The History of Index Trading
The first indices were published by financial journalists. The Dow Jones indices were calculated in the late 19th century by Charles Dow, who became the editor of The Wall Street Journal newspaper, which launched in 1889, and statistician Edward Jones.
The DJIA is the world’s second-oldest index, as it followed the creation of the Dow Jones Transportation Average, also known as Dow Jones Transports, in 1884. The transportation index calculated the average change in stock prices for the 11 largest transportation companies, of which nine were railroads. The indices were first published in the Customers’ Afternoon Letters, a two-page daily financial news publication.
The stock market boom that preceded the 1929 crash increased interest in stock market indices. The Standard Statistics Company, the predecessor to Standard & Poor’s (S&P), published its first stock index in 1923. And the New York Times and New York Herald Tribune began publishing indices during the 1920s.
The bull market recovery from the crash during the 1930s saw the launch of more indices, such as the Financial News Ordinary Index in 1935, launched by the forerunner of the Financial Times, which subsequently became known as the FT 30.
The first index fund for investors launched in the 1970s, and the first US ETF launched in 1993 – Standard &Poor’s Depositary Receipts (SPDR) S&P 500 ETF. Investor interest in trading baskets of stocks grew after the 1987 stock market crash and the technology boom, which began in the 1990s.
The explosion in the popularity of ETFs since the 2008 financial crisis has driven interest in stock market indices, as more investors have been drawn to passive investment strategies. Indices are predominantly used for benchmarking ETF portfolio returns, according to the Index Industry Association.
What is index trading?
Index trading is defined as the buying and selling of a specific stock market index. Investors will speculate on the price of an index rising or falling which then determines whether they will be buying or selling. Since an index represents the performance of a group of stocks, you will not be buying any actual underlying stock, but rather buying the average performance of the group of stocks. When the price of shares for the companies within an index go up, the value of the index increases. If the price instead falls, the value of the index will drop.
When you trade indices online, there are two main types: index cash CFDs and index futures CFDs. The main difference between the ‘cash’ market and ‘futures’ market is that the ‘cash’ does not have an expiry date. The ‘futures’ market, however, has an expiry date, normally known as a ‘rollover’. A futures contract is effectively an agreement between the buyer and the seller on the price that has to be paid by the buyer at a given future date.
Indices are traded as CFDs (Contract For Difference). This means you don’t take ownership of any asset, but simply trade the price movements. For example, if you are the buyer, you agree to pay the seller the difference between the current value of the asset and the value when the contract expires.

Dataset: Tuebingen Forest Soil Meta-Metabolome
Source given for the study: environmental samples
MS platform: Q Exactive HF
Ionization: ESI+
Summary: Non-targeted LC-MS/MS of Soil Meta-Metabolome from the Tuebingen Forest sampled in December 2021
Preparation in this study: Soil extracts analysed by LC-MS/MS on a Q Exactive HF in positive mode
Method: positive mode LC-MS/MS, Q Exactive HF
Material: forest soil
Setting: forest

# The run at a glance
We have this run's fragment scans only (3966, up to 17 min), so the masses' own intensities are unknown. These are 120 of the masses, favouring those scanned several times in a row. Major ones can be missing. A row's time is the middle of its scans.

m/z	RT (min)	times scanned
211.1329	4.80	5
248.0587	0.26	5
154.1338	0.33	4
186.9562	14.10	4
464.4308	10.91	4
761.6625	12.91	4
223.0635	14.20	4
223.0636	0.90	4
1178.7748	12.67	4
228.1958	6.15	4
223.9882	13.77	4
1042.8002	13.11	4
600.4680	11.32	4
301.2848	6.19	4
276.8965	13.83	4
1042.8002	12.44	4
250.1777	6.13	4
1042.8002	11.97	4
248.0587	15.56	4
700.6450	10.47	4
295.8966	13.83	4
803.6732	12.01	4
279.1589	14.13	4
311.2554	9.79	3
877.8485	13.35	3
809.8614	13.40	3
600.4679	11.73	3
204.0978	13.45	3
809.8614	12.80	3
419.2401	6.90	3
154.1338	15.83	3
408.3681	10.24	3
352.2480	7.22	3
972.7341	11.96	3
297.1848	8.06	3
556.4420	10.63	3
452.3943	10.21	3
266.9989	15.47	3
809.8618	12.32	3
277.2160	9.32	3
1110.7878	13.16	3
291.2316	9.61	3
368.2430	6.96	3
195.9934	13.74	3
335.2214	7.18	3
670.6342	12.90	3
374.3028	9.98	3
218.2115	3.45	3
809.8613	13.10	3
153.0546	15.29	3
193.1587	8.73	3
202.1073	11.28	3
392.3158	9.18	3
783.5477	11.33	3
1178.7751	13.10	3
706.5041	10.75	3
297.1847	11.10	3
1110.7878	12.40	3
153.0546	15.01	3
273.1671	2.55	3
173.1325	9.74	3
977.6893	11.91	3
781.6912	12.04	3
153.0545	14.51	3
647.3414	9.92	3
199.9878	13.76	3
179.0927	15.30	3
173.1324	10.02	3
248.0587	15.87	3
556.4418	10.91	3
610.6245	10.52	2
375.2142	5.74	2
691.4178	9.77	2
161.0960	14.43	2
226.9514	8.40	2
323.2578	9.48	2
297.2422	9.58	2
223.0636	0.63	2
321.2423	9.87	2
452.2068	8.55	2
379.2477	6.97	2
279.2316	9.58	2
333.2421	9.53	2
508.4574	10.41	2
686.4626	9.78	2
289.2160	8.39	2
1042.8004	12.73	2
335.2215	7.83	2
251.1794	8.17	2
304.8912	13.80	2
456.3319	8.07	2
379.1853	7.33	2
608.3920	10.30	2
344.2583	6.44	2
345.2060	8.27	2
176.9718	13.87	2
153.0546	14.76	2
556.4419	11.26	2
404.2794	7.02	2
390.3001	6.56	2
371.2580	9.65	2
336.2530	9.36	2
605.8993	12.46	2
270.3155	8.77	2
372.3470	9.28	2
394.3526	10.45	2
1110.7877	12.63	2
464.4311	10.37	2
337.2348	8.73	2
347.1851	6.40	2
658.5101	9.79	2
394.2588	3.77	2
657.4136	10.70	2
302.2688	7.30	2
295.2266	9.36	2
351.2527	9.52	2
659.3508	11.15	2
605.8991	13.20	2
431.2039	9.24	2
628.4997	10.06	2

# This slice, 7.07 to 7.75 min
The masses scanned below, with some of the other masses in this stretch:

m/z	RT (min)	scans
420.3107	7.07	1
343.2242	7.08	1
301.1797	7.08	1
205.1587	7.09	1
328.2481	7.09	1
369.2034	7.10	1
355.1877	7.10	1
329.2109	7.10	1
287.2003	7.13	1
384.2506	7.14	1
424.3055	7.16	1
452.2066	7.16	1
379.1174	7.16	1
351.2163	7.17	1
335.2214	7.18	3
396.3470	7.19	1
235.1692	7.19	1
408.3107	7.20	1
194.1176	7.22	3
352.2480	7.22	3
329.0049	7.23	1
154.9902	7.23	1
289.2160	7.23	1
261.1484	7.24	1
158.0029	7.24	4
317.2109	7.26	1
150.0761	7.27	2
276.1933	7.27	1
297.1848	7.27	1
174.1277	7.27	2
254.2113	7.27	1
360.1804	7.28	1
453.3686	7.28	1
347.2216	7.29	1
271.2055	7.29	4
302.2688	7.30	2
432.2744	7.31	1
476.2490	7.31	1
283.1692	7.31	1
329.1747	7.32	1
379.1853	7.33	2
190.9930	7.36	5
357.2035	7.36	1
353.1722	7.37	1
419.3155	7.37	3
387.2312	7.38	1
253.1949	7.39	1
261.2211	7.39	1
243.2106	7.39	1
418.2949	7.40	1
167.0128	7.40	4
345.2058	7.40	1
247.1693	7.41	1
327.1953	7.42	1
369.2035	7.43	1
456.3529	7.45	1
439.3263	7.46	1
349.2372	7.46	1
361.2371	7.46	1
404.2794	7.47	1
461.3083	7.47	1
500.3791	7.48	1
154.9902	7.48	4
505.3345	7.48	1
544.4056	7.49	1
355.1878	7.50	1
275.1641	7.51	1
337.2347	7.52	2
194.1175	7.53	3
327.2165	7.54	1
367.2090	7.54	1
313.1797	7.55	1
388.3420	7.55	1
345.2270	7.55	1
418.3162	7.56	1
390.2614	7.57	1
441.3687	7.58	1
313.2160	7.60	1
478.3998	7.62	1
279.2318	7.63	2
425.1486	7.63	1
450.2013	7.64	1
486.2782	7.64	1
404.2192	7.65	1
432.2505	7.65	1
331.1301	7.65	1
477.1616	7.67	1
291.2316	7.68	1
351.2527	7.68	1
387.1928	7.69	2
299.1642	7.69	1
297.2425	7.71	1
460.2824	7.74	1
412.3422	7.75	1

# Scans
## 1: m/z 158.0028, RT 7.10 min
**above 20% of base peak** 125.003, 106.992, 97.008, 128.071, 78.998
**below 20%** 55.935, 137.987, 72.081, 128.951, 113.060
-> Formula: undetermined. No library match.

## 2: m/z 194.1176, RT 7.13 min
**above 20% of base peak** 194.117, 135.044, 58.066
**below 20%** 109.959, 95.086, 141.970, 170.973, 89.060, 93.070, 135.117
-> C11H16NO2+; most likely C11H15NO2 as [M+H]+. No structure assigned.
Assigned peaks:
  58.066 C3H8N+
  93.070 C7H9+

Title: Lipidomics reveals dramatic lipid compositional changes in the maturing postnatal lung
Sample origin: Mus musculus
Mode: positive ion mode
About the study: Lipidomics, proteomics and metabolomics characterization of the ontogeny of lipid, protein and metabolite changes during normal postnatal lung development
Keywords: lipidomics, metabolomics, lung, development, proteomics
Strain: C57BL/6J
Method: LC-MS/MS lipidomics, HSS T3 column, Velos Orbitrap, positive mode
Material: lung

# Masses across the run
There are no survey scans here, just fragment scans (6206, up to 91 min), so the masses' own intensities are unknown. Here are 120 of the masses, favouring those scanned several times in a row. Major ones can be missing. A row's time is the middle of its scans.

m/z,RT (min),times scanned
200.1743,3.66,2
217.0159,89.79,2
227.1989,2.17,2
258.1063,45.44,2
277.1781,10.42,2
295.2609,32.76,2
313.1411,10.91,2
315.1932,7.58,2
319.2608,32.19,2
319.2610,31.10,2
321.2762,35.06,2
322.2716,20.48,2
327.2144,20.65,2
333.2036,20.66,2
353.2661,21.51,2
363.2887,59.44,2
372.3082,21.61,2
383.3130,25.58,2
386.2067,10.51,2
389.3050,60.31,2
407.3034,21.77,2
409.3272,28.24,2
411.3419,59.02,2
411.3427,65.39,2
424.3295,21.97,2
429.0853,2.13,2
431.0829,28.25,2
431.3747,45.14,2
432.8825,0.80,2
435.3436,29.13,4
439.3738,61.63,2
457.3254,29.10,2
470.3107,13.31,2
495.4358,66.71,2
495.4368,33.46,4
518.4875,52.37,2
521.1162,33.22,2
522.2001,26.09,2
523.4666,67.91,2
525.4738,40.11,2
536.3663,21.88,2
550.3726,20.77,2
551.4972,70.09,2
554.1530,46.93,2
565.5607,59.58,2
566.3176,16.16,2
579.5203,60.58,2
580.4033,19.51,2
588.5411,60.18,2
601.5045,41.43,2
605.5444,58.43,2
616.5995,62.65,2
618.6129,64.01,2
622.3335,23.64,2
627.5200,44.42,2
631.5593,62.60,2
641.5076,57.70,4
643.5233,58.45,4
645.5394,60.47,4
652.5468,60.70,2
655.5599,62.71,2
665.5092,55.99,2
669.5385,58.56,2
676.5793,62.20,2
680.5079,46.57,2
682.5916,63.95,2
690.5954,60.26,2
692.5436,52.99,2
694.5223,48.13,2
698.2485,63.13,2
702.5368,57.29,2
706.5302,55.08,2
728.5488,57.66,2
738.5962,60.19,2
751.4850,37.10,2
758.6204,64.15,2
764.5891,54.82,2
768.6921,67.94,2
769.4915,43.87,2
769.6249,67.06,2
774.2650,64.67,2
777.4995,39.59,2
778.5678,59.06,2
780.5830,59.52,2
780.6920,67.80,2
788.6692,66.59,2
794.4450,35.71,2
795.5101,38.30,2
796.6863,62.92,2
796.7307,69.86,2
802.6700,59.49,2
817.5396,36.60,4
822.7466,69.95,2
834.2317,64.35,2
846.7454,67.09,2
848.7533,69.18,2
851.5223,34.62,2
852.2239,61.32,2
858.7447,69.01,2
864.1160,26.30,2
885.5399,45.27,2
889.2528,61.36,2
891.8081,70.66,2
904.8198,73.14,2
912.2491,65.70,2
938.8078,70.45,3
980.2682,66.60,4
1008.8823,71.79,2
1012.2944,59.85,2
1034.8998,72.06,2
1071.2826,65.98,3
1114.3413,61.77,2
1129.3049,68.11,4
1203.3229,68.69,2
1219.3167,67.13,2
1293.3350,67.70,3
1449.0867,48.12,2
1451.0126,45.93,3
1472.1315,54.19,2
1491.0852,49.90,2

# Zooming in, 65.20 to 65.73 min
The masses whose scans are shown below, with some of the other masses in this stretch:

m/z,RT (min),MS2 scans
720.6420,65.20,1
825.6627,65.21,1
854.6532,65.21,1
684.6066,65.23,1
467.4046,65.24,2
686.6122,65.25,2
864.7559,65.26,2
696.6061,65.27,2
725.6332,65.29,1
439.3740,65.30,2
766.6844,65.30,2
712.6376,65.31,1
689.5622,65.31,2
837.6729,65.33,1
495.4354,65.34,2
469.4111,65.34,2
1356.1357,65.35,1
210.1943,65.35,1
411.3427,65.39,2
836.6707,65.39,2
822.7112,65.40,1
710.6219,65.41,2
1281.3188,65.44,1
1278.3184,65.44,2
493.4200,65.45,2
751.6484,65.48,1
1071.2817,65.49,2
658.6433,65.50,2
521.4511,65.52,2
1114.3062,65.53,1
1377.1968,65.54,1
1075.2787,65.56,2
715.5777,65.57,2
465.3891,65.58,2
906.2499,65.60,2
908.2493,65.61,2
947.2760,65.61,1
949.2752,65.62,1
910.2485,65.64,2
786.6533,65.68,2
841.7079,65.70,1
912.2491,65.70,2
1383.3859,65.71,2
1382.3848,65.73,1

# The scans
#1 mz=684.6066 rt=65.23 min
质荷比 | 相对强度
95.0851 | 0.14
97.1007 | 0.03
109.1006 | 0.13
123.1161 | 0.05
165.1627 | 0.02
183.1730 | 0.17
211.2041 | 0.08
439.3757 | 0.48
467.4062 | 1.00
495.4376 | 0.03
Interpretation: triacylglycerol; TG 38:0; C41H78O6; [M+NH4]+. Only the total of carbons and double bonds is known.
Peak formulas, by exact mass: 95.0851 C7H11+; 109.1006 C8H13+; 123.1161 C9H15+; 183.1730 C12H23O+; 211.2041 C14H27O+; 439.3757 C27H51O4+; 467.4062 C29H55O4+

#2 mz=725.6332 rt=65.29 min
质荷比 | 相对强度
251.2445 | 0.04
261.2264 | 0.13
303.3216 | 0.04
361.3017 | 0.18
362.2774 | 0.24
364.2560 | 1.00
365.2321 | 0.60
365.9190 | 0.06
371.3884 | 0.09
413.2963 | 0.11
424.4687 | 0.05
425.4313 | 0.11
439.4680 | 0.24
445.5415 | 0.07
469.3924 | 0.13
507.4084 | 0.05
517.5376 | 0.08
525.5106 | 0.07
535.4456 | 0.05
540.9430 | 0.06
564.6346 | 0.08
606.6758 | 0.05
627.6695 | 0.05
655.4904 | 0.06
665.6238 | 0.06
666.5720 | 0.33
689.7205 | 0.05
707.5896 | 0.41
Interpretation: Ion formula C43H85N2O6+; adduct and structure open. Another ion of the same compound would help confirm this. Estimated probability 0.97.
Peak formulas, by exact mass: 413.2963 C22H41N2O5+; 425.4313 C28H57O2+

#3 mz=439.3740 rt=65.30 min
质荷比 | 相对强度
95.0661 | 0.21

Index Cash CFDs
Featuring tighter spreads based on spot pricing, cash indices are generally considered short-term investments. Cash CFD traders tend to avoid holding positions overnight in order to avoid paying overnight trade charges, and will reopen trades the next day.
Index Futures CFDs
With a contract based on a price for future delivery, Index Futures CFD trades are generally preferred by traders interested in medium to long-term investments. This is due to the fact that this type of trade does not incur overnight funding or swap charges.
Trading Index Futures
A futures contract is a commitment to buy a specific asset on a predetermined date for a predetermined price. CFDs allow individuals to place Buy and Sell orders depending on whether they believe that an index will gain or lose in value.
In order to execute an index CFD trade, a trader must consider their position.
- Buy – Executing a ‘Buy’ order means that you believe the instrument will increase in value. If the price of the instrument does indeed climb and you close your position, your profit is the difference between your ‘buy’ price and the closing price. On the other hand, if you close your position at a price that is lower than your ‘buy’ price, then your loss is the difference between your ‘buy’ and close price.
- Sell – Executing a ‘Sell’ order means that you believe the instrument will decrease in value. If the price of the instrument does indeed drop and you close your position, your profit is the difference between your ‘sell’ price and the closing price. On the other hand, if you close your position at a price that is higher than your ‘sell’ price, then your loss is the difference between your ‘sell’ and close price.
How Does an Index CFD Trade Work?
CFDs allow you to trade on indices without purchasing the underlying asset. This quick way of gaining exposure to the underlying asset is just one of the benefits of CFD trading on indices. These CFDs save time, in comparison to traditional markets, by allowing for instant trading during trading hours and the option to increase purchasing power using leverage. This leverage can increase potential gains but also increases trader’s exposure to potential losses.